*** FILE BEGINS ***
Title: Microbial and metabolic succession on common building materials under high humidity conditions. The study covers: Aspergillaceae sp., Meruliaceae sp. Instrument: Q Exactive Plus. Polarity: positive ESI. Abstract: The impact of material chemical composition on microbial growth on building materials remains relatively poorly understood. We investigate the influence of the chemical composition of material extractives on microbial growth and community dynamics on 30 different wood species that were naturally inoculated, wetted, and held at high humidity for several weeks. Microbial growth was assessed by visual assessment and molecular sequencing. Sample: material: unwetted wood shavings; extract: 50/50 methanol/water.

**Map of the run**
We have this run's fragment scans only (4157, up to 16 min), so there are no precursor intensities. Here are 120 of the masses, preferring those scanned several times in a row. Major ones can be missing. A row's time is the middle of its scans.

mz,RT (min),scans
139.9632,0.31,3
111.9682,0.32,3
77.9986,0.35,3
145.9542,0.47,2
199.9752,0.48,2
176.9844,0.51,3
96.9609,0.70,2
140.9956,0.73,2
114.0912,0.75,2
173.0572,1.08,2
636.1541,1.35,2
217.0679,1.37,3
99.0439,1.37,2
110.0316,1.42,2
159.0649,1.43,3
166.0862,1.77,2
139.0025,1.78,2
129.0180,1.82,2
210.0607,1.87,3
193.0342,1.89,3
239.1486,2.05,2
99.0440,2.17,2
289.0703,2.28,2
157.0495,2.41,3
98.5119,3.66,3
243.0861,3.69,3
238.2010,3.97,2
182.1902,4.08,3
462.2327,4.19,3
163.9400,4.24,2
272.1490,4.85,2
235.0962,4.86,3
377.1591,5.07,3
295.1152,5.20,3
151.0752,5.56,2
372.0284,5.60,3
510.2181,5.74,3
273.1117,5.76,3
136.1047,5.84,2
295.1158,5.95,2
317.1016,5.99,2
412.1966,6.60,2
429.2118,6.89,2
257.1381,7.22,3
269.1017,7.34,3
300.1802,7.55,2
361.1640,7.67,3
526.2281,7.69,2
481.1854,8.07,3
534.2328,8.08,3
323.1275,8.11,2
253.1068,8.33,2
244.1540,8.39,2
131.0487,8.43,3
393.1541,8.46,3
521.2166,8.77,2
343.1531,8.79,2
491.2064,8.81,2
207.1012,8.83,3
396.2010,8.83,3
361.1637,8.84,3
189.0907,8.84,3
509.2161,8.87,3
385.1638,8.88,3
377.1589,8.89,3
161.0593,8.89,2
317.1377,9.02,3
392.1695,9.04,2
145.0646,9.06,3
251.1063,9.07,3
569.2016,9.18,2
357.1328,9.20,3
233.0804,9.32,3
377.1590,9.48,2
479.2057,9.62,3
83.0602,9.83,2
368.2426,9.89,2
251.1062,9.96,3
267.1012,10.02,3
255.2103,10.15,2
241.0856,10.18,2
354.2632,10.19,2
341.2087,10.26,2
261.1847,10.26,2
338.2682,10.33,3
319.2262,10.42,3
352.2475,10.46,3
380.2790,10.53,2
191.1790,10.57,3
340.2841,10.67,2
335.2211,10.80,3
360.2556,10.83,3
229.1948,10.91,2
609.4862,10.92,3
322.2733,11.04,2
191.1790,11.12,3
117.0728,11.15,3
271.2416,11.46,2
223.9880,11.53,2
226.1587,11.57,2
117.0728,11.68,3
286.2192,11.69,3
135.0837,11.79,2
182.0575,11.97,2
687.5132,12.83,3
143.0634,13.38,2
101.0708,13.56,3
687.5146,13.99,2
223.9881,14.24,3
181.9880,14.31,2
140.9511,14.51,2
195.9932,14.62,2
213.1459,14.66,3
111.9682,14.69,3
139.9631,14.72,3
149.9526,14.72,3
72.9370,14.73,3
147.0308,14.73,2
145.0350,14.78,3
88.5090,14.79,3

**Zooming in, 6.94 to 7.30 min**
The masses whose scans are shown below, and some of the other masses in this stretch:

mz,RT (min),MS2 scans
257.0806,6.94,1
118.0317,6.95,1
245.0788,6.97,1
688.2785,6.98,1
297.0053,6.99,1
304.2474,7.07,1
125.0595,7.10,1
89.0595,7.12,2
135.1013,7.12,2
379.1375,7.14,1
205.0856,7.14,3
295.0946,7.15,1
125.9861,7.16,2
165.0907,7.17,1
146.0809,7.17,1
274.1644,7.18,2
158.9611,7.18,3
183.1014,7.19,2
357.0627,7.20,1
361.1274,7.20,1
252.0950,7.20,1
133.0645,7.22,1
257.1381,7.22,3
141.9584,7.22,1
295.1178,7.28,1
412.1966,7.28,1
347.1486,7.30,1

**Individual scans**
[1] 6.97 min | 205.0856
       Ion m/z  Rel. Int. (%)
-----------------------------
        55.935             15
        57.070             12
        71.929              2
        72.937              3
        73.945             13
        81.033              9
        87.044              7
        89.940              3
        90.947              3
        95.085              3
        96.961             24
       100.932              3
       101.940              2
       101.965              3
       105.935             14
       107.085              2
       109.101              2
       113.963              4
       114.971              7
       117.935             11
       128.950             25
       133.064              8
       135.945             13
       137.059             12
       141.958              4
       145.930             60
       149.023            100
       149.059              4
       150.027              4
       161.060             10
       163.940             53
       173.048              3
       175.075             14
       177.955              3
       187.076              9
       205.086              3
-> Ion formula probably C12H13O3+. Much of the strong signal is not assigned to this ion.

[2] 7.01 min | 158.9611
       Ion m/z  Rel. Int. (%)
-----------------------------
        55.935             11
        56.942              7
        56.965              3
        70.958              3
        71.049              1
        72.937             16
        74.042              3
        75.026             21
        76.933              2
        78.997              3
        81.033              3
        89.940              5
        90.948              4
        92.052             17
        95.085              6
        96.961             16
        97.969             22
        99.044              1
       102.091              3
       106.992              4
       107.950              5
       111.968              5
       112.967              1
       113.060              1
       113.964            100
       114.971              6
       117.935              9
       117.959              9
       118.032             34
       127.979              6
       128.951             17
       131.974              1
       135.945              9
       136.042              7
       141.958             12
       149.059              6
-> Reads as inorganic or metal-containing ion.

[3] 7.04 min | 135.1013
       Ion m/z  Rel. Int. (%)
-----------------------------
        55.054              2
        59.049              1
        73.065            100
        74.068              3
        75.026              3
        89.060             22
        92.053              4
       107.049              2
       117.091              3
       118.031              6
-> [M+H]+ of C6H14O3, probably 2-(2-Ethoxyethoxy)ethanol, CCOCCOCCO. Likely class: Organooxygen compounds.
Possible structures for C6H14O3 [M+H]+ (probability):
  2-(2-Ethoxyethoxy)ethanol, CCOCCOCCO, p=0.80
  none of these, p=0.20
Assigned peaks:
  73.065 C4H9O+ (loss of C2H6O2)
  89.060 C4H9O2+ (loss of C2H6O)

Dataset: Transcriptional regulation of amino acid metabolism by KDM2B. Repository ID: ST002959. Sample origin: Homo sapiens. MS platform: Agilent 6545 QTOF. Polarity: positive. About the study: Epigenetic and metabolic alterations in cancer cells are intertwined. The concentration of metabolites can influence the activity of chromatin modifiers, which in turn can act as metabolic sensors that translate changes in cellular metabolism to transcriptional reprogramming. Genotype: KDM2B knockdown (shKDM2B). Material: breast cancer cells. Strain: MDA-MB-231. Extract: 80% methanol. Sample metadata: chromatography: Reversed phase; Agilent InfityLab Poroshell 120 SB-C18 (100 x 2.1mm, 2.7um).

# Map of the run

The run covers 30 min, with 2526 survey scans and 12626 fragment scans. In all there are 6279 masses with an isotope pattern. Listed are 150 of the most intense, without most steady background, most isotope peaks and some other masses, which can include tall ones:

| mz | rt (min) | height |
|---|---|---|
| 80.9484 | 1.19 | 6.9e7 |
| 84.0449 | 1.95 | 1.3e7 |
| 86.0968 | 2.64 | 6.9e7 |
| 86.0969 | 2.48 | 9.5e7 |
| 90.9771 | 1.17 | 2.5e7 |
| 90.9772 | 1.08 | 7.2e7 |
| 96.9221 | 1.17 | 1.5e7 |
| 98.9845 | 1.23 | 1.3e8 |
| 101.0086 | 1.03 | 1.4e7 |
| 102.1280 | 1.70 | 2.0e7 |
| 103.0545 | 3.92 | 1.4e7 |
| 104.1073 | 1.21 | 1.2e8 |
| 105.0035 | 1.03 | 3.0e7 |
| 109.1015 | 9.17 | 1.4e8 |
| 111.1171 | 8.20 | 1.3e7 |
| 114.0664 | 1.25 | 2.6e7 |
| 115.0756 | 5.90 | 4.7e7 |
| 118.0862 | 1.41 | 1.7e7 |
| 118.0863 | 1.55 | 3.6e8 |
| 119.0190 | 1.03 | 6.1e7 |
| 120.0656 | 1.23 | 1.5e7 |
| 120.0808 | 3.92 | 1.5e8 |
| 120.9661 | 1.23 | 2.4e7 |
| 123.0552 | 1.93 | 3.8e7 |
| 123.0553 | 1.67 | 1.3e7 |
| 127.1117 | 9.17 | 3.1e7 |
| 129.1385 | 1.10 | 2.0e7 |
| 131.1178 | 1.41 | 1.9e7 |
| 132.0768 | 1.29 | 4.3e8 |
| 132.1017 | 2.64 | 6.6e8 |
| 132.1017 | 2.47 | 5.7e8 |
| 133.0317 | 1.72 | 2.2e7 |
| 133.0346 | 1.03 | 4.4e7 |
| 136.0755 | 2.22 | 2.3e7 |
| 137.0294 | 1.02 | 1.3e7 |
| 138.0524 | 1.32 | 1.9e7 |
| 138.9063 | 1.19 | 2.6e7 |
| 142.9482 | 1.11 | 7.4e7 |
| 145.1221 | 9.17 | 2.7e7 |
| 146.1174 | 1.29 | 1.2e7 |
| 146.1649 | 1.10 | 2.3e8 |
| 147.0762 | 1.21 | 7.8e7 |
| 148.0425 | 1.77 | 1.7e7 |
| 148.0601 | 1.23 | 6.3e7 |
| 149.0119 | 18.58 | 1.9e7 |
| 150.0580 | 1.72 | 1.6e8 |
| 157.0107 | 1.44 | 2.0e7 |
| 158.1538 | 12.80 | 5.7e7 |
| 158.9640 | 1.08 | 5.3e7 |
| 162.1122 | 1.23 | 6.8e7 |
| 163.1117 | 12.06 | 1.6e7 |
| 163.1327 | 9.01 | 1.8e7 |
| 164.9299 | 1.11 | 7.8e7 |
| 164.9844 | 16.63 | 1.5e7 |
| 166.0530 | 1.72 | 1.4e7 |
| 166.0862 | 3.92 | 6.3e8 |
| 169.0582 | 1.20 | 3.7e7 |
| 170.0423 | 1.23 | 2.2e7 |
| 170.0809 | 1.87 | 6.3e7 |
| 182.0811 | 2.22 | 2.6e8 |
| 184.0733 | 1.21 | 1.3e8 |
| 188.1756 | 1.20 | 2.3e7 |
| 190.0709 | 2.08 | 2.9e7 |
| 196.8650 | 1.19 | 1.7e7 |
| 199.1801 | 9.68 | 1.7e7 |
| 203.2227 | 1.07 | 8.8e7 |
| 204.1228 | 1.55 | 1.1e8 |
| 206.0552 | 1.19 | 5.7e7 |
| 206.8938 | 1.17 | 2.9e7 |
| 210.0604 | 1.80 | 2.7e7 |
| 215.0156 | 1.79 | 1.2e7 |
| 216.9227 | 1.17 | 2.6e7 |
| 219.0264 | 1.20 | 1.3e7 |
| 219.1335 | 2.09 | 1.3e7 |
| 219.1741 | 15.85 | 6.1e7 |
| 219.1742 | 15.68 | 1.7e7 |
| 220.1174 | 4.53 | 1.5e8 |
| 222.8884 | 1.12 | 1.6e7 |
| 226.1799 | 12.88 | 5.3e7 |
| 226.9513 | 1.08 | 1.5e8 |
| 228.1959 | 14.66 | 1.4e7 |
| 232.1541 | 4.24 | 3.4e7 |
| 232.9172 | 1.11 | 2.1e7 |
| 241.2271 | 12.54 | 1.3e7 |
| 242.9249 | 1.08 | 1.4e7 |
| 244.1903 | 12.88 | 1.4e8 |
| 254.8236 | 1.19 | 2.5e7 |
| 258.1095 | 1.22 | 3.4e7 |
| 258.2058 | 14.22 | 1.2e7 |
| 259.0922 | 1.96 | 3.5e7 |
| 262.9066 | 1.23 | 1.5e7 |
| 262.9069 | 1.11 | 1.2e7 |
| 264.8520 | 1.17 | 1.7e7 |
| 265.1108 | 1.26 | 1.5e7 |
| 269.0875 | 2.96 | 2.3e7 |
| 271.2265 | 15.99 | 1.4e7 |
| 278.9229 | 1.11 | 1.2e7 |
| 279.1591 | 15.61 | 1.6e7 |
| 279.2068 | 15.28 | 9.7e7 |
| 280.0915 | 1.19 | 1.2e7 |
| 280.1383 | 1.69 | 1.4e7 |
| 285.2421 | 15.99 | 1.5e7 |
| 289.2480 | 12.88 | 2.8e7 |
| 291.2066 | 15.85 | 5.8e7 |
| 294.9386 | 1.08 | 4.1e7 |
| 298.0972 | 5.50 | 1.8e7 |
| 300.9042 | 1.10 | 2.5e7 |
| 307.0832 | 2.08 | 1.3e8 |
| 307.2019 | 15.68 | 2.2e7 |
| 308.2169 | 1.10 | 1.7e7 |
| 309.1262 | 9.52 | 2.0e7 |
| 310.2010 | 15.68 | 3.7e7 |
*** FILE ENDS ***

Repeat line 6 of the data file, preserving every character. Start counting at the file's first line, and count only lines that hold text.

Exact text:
111.9682,0.32,3